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Diablo Canyon is Helping Fight California's Drought

Last month NEI's Nuclear Energy Overview team covered news that the Diablo Canyon Power Plant has on site a desalination facility that it uses to generate fresh water from seawater. And lots of it  -- the Diablo desal facility is capable of producing 1.5 million gallons of treated water a day. So in addition to producing 2,300 megawatts of carbon-free power, nearly 10 percent of all electricity generated in California, and enough energy to meet the needs of more than three million Northern and Central Californians, Diablo Canyon is poised to be a source to aid California with its historic drought. From the coverage:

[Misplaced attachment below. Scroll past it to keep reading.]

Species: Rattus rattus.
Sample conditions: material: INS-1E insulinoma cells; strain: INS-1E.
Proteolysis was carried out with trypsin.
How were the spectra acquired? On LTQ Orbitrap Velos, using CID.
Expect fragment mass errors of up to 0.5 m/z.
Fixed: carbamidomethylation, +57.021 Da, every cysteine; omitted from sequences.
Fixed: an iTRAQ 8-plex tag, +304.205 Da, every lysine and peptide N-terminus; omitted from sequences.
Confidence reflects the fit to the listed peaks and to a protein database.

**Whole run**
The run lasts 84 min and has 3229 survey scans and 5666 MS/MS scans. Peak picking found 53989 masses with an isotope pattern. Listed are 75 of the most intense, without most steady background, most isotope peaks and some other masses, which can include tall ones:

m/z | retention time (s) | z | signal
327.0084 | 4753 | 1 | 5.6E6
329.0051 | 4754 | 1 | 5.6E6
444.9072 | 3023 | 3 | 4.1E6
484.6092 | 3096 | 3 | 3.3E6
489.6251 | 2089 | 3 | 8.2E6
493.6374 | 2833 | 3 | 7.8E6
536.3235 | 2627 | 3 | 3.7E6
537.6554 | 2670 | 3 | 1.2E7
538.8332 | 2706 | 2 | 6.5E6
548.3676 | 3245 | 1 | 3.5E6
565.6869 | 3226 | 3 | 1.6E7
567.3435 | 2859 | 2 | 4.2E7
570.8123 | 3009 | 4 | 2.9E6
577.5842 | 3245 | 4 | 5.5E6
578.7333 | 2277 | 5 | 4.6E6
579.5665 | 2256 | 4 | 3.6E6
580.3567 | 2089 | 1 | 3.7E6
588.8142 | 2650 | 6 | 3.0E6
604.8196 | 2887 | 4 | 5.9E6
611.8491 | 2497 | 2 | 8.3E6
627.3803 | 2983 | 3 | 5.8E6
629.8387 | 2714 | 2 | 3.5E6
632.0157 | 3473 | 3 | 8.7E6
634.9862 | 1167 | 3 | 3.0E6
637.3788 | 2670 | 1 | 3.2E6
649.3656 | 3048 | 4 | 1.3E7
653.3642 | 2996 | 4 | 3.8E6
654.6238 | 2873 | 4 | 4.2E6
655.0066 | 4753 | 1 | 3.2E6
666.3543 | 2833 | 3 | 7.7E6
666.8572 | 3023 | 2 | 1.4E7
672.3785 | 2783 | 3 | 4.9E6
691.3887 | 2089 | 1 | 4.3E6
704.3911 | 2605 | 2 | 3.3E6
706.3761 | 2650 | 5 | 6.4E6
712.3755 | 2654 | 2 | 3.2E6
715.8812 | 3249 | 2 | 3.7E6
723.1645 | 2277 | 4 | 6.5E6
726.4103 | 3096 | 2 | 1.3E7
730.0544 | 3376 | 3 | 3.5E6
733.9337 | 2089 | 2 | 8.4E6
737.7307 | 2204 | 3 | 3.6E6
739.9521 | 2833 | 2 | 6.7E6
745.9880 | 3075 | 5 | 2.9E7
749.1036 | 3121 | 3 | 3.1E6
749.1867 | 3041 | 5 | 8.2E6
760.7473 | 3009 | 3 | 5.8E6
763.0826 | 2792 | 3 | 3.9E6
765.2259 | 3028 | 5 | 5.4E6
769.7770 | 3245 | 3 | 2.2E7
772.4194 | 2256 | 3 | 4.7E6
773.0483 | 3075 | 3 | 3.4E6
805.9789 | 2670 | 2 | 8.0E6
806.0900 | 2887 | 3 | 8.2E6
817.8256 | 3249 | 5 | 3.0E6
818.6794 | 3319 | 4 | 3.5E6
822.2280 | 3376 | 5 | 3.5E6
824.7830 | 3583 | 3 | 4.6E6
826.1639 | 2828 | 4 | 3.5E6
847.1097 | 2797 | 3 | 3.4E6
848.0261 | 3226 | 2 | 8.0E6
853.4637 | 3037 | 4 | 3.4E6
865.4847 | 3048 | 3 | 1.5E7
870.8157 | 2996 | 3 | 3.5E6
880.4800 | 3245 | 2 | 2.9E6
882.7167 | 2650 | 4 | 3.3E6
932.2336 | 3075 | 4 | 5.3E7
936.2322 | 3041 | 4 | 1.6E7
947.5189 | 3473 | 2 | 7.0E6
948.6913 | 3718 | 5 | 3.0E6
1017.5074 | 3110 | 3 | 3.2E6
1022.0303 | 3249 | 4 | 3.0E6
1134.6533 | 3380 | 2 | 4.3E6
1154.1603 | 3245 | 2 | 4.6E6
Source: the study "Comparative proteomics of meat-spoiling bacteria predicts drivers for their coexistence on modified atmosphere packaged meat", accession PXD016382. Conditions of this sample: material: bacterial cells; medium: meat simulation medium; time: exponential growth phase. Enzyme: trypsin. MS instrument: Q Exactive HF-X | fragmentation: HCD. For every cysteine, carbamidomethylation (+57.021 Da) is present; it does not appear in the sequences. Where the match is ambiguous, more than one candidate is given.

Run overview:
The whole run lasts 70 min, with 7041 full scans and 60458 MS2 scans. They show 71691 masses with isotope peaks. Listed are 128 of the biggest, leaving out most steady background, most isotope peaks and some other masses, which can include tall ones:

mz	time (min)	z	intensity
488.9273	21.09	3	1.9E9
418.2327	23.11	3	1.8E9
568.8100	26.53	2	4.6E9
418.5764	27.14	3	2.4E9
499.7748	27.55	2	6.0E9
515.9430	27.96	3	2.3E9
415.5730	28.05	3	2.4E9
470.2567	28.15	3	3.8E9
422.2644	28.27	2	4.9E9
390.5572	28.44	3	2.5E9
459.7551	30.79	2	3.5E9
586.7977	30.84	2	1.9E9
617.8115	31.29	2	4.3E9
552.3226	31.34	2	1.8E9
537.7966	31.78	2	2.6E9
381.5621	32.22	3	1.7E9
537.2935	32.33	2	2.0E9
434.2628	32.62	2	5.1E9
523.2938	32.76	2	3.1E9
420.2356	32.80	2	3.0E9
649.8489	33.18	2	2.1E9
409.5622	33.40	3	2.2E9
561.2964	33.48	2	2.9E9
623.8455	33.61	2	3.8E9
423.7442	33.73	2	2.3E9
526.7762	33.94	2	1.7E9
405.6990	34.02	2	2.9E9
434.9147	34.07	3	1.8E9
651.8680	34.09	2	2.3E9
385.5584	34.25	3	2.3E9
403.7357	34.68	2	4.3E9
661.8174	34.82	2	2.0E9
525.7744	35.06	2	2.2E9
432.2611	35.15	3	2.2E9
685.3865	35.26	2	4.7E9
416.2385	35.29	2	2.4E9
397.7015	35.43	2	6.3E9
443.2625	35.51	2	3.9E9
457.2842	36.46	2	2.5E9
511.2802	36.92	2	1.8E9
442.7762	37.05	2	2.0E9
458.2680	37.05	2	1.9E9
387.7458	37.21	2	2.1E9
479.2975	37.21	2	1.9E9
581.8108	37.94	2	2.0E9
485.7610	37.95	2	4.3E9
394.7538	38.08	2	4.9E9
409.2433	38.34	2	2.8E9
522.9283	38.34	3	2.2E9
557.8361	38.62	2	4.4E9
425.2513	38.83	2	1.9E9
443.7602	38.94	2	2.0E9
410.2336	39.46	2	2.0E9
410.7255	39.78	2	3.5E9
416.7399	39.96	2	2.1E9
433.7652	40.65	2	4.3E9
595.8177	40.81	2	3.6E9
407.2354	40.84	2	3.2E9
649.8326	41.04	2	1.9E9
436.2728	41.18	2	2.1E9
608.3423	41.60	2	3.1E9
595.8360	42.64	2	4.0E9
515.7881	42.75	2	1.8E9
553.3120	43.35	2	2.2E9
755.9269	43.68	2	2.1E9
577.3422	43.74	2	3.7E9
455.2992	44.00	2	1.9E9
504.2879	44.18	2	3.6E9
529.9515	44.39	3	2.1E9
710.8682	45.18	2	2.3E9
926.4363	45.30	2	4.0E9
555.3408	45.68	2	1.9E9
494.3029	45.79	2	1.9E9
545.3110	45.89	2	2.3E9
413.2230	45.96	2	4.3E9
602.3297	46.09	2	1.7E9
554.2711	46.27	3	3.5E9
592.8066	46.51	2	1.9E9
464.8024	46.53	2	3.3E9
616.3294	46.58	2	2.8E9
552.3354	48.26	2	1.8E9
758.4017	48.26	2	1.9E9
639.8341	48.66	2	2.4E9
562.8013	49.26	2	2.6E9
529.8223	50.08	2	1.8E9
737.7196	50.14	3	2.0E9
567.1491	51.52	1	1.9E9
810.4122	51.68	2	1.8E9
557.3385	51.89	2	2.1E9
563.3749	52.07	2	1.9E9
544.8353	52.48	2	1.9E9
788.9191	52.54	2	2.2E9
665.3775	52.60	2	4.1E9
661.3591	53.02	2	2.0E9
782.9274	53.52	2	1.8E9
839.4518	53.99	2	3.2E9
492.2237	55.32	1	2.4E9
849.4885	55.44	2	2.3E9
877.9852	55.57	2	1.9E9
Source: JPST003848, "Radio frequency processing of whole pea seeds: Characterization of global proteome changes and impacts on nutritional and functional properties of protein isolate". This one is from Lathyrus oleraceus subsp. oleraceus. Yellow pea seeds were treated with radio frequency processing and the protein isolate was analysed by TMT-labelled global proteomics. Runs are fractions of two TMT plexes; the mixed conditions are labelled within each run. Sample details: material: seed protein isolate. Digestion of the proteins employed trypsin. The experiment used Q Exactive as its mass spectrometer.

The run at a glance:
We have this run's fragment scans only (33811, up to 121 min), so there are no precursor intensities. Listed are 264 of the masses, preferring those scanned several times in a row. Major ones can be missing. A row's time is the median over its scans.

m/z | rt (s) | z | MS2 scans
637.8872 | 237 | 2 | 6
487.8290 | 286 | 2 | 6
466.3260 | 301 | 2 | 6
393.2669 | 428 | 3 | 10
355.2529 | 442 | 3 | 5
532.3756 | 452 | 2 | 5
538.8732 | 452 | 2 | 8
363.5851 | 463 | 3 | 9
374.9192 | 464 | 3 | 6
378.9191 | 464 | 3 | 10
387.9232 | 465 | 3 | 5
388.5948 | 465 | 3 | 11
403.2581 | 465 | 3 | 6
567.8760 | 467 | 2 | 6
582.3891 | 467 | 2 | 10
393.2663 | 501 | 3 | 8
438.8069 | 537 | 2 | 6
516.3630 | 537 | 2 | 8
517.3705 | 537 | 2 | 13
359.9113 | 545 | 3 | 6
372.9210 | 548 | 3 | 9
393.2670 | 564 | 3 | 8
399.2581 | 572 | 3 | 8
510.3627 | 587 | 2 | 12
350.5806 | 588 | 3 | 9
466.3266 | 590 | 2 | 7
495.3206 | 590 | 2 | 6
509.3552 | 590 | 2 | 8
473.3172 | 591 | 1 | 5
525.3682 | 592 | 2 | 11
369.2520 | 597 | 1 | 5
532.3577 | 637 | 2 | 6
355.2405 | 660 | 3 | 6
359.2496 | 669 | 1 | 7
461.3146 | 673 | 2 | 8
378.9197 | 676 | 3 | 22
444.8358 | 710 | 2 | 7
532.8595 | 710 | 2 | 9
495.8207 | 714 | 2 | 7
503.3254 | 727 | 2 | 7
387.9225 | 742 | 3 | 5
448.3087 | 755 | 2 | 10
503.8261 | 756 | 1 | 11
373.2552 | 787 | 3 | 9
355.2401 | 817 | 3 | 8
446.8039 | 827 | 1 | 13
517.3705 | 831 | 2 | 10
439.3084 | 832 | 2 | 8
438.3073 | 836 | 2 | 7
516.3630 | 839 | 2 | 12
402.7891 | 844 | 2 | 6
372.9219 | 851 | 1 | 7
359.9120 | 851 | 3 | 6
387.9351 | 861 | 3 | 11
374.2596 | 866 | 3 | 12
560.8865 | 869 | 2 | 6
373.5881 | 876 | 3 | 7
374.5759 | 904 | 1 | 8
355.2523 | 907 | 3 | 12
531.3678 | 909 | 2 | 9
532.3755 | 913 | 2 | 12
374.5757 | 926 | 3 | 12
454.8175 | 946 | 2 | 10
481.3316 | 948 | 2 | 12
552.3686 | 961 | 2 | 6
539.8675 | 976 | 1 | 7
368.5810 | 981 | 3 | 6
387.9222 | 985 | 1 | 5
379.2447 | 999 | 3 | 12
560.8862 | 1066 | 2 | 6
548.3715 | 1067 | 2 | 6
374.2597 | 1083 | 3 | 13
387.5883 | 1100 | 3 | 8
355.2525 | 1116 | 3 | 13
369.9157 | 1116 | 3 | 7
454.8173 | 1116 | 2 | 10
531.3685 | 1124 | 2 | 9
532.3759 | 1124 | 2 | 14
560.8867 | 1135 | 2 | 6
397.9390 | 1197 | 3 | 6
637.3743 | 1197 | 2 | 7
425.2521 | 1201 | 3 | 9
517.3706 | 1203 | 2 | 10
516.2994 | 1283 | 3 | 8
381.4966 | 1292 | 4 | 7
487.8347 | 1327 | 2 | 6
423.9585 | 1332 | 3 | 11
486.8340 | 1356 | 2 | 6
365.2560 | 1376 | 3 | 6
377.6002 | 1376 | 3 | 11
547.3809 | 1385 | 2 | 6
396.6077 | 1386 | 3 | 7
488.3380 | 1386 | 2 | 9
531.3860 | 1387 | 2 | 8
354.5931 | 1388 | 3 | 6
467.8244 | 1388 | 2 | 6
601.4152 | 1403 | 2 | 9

Plant operator Pacific Gas & Electric Co. has entered into a five-year agreement to use the facility’s excess capacity to provide the county’s Office of Emergency Services with fresh water to help tackle the ever-present risk of wildfires.   
This news merits broader coverage, and credit the San Luis Obispo Tribune for following through. Its coverage notes that the facility "is the largest facility of its kind on the West Coast." The state, and San Luis Obispo County especially, is enduring a fourth consecutive year of brutal drought. The Tribune continues:
For the first time in Diablo Canyon’s 30-year history of operation, its desalination plant has become the object of intense public interest because of its potential to serve neighboring communities.

Water from Diablo Canyon’s desalination facility is helping fight wildfires.
And read more here.

Comments

jim said…
It's not going to get greater coverage, which it would in national spades were it wind or solar involved, simply because any postive news above nuclear energy is media persona non-grata.

James Greenidge
Queens NY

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